16) So off to think about supper, my husband is off to the barn, Phoebe is still at/on my feet. I'll make a call to check on my mother again in a few minutes, upstairs where cell phone reception is better. I'll close up shop with my computer for the day, make sure Phoebe has one last chance to tell the deer 'scram!', read a bit for pleasure before falling into bed, sleeping well (unless of course those tornado sirens fire off again during the evening).

17) Let me just end by saying that I don't know if I am 'retired' or not as a dietitian. I still pay full dues, still do a lot of volunteer work at the national level for subgroups within my professional organization (The Academy of Nutrition and Dietetics is the new name this year for the former American Dietetic Association). I am speaking next month at our Local Food Summit, billed as a Dietitian - Farmer - Author, so that sounds like I am still a dietitian and definitely not retired! I have three types of favorite emails to see in my Inbox: 1) from our sons/their wives and friends, 2) from dietetic students, interns, and other RDs, and 3) comments from my blogs, all of which I write as a dietitian. So, since 2 out of 3 of my favorite emails have something to do with being a dietitian, I think that means I am not retired.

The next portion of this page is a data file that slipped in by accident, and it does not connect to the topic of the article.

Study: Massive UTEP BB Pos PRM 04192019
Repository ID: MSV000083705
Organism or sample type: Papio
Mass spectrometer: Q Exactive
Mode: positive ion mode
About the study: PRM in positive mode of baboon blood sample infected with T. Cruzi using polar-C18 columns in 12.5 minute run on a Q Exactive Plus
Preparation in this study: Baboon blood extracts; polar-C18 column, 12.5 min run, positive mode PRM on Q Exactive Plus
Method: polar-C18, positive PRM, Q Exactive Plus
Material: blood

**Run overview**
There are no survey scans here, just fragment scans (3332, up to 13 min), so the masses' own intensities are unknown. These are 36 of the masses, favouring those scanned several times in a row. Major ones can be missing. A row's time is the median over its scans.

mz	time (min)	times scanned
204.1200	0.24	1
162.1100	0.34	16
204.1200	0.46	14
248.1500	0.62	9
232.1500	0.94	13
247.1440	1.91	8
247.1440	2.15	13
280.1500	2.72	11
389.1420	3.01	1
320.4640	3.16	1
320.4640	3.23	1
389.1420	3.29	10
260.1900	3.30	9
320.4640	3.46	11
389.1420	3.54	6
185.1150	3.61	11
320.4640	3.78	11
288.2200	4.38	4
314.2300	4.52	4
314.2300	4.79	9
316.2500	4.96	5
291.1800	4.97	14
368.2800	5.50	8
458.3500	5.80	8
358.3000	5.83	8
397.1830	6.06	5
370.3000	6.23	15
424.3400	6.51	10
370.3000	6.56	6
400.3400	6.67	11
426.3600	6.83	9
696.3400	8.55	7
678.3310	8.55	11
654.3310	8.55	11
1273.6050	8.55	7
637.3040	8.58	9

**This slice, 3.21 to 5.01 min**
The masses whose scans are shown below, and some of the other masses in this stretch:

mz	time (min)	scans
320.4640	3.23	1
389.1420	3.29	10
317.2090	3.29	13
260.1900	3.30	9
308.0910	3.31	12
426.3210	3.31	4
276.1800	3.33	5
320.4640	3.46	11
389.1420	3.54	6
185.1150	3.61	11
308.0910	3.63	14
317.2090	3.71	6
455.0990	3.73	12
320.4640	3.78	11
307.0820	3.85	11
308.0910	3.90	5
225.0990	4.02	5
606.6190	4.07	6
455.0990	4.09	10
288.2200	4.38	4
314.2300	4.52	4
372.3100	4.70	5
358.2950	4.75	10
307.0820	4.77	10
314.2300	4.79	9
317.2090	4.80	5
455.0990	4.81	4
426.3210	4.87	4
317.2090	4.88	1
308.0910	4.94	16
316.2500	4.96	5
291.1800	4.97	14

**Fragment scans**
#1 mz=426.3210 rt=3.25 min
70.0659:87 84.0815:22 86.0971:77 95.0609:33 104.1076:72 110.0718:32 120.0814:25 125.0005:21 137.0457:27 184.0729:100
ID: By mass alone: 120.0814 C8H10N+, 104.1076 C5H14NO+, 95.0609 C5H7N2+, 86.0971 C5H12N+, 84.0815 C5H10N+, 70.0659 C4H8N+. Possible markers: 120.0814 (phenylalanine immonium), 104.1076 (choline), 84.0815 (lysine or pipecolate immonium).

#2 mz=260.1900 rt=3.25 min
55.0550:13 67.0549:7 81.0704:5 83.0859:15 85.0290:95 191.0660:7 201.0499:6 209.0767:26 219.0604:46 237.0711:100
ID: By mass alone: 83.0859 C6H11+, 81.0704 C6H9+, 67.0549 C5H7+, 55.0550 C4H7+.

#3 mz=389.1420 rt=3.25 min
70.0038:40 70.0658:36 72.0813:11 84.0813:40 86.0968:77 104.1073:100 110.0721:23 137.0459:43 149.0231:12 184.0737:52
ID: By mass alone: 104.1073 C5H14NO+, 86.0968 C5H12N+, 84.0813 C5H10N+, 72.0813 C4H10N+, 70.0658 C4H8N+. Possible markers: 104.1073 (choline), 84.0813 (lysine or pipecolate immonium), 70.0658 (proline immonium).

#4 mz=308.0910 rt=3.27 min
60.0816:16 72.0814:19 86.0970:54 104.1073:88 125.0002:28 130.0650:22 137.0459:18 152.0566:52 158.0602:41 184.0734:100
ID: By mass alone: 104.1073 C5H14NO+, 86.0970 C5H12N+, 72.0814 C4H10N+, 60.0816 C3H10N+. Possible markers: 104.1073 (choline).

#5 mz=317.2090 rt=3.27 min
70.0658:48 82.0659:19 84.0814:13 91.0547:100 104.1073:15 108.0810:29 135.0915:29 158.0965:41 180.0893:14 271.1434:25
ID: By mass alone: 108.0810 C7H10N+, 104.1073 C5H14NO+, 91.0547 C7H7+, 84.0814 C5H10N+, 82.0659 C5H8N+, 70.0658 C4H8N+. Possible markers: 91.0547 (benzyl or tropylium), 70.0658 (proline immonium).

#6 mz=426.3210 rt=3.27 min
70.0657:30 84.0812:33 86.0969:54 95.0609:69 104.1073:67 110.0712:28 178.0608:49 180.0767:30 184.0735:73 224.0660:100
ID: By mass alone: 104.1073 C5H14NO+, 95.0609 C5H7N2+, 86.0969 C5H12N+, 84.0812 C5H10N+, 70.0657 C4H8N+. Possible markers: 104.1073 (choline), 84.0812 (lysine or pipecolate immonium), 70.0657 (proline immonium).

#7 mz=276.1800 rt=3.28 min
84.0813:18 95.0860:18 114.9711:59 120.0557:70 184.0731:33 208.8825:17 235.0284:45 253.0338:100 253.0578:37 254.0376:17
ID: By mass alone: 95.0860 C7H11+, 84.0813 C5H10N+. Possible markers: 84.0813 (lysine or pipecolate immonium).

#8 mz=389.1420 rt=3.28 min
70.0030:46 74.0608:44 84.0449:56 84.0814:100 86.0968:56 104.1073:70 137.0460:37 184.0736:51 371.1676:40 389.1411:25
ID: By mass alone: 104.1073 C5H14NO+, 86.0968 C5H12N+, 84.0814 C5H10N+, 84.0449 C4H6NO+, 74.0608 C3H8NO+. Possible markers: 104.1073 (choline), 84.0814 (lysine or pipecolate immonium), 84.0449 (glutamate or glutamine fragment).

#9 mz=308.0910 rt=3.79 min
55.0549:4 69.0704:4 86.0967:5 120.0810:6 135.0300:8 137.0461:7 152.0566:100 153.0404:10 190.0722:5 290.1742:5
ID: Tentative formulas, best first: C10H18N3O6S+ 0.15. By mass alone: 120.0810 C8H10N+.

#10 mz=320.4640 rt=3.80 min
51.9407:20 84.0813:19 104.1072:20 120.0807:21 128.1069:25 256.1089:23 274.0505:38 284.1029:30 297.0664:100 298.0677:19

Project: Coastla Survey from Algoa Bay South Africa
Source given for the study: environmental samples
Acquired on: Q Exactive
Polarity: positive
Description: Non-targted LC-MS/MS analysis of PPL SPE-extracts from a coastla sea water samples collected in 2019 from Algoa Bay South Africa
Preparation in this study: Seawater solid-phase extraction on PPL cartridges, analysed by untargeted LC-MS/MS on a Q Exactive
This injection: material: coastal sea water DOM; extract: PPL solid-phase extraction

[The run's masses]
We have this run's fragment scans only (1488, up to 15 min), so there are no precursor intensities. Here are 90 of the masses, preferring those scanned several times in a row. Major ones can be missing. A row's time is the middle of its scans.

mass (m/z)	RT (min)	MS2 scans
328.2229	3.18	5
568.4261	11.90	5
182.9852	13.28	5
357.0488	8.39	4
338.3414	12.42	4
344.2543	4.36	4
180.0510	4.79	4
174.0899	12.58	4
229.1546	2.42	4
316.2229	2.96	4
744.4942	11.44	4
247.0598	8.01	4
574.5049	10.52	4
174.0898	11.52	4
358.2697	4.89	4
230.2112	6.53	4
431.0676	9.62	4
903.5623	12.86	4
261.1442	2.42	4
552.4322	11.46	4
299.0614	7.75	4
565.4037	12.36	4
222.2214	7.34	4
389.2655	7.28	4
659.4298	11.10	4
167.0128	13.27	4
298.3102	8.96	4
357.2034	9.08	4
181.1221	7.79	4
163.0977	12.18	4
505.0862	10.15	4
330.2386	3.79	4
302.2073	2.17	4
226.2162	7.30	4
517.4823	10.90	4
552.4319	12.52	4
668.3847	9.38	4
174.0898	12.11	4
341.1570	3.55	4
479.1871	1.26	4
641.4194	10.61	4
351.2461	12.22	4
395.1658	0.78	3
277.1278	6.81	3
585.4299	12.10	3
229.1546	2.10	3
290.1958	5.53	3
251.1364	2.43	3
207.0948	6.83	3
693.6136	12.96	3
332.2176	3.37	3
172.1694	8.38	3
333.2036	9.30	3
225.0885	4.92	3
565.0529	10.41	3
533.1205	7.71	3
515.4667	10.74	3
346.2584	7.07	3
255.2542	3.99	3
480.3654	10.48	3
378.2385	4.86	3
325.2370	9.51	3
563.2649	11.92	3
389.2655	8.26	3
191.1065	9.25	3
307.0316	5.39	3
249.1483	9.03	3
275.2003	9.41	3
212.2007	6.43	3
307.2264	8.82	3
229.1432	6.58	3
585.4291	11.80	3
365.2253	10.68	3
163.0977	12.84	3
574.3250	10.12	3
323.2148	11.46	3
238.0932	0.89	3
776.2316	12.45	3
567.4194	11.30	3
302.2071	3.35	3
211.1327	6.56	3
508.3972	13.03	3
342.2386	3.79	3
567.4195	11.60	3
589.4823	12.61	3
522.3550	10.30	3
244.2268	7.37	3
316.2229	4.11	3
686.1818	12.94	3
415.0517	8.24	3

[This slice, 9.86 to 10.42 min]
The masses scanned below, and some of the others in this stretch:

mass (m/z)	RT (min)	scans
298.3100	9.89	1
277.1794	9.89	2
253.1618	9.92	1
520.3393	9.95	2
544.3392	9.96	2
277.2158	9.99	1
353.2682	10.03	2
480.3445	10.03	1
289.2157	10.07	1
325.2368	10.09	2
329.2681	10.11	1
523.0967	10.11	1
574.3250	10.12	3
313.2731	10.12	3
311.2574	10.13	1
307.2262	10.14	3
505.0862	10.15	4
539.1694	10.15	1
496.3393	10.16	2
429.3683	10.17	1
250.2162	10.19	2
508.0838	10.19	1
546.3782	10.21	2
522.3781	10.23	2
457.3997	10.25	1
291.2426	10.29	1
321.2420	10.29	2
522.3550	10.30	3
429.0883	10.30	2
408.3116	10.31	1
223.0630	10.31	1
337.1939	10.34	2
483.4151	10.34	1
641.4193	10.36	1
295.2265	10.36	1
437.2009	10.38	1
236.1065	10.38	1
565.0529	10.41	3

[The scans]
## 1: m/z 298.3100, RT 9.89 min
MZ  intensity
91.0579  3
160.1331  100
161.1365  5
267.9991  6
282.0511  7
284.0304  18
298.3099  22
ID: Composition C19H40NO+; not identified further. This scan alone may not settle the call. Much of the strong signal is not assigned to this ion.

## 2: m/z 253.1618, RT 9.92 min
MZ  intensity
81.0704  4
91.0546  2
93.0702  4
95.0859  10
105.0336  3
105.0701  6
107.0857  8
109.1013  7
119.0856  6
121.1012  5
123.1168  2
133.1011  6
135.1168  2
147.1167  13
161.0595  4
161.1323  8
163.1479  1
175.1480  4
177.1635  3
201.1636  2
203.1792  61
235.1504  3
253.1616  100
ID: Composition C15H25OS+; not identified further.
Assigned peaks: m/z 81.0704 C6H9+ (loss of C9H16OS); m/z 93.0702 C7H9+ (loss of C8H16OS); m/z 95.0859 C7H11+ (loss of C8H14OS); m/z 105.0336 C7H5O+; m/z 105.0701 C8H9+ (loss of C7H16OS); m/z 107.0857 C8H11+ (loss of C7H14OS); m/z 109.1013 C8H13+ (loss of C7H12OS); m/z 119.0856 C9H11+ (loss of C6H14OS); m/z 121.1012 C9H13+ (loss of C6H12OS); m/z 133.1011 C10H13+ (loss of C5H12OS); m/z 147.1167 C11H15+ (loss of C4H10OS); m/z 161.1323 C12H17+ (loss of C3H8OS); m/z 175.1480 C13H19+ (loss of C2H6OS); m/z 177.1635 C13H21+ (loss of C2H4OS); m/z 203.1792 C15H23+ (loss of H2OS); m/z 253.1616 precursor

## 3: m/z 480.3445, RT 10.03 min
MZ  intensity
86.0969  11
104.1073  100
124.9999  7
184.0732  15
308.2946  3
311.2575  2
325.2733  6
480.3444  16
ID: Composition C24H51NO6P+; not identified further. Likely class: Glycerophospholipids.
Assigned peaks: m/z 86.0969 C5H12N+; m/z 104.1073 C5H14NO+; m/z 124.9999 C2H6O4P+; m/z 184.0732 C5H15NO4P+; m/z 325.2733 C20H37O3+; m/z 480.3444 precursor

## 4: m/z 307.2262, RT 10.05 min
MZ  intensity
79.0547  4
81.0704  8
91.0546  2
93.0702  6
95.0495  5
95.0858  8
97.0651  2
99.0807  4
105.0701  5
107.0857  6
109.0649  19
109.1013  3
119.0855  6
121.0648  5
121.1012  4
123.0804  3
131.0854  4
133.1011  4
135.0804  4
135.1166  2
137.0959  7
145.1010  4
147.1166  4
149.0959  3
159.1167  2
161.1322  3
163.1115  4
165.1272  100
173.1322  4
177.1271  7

I see I didn't even list checking Facebook. It was sometime in the late afternoon, before the tornado warning. I take that as a sign that I have very likely forgotten to include at least a dozen more things I did today, things that filled my day but clearly distracted me from focusing on National Dietitian Day. Oh right now I can remember one more - I washed the walls in our mudroom and kitchen where Phoebe had done artwork with her lovely feathery but muddy tail.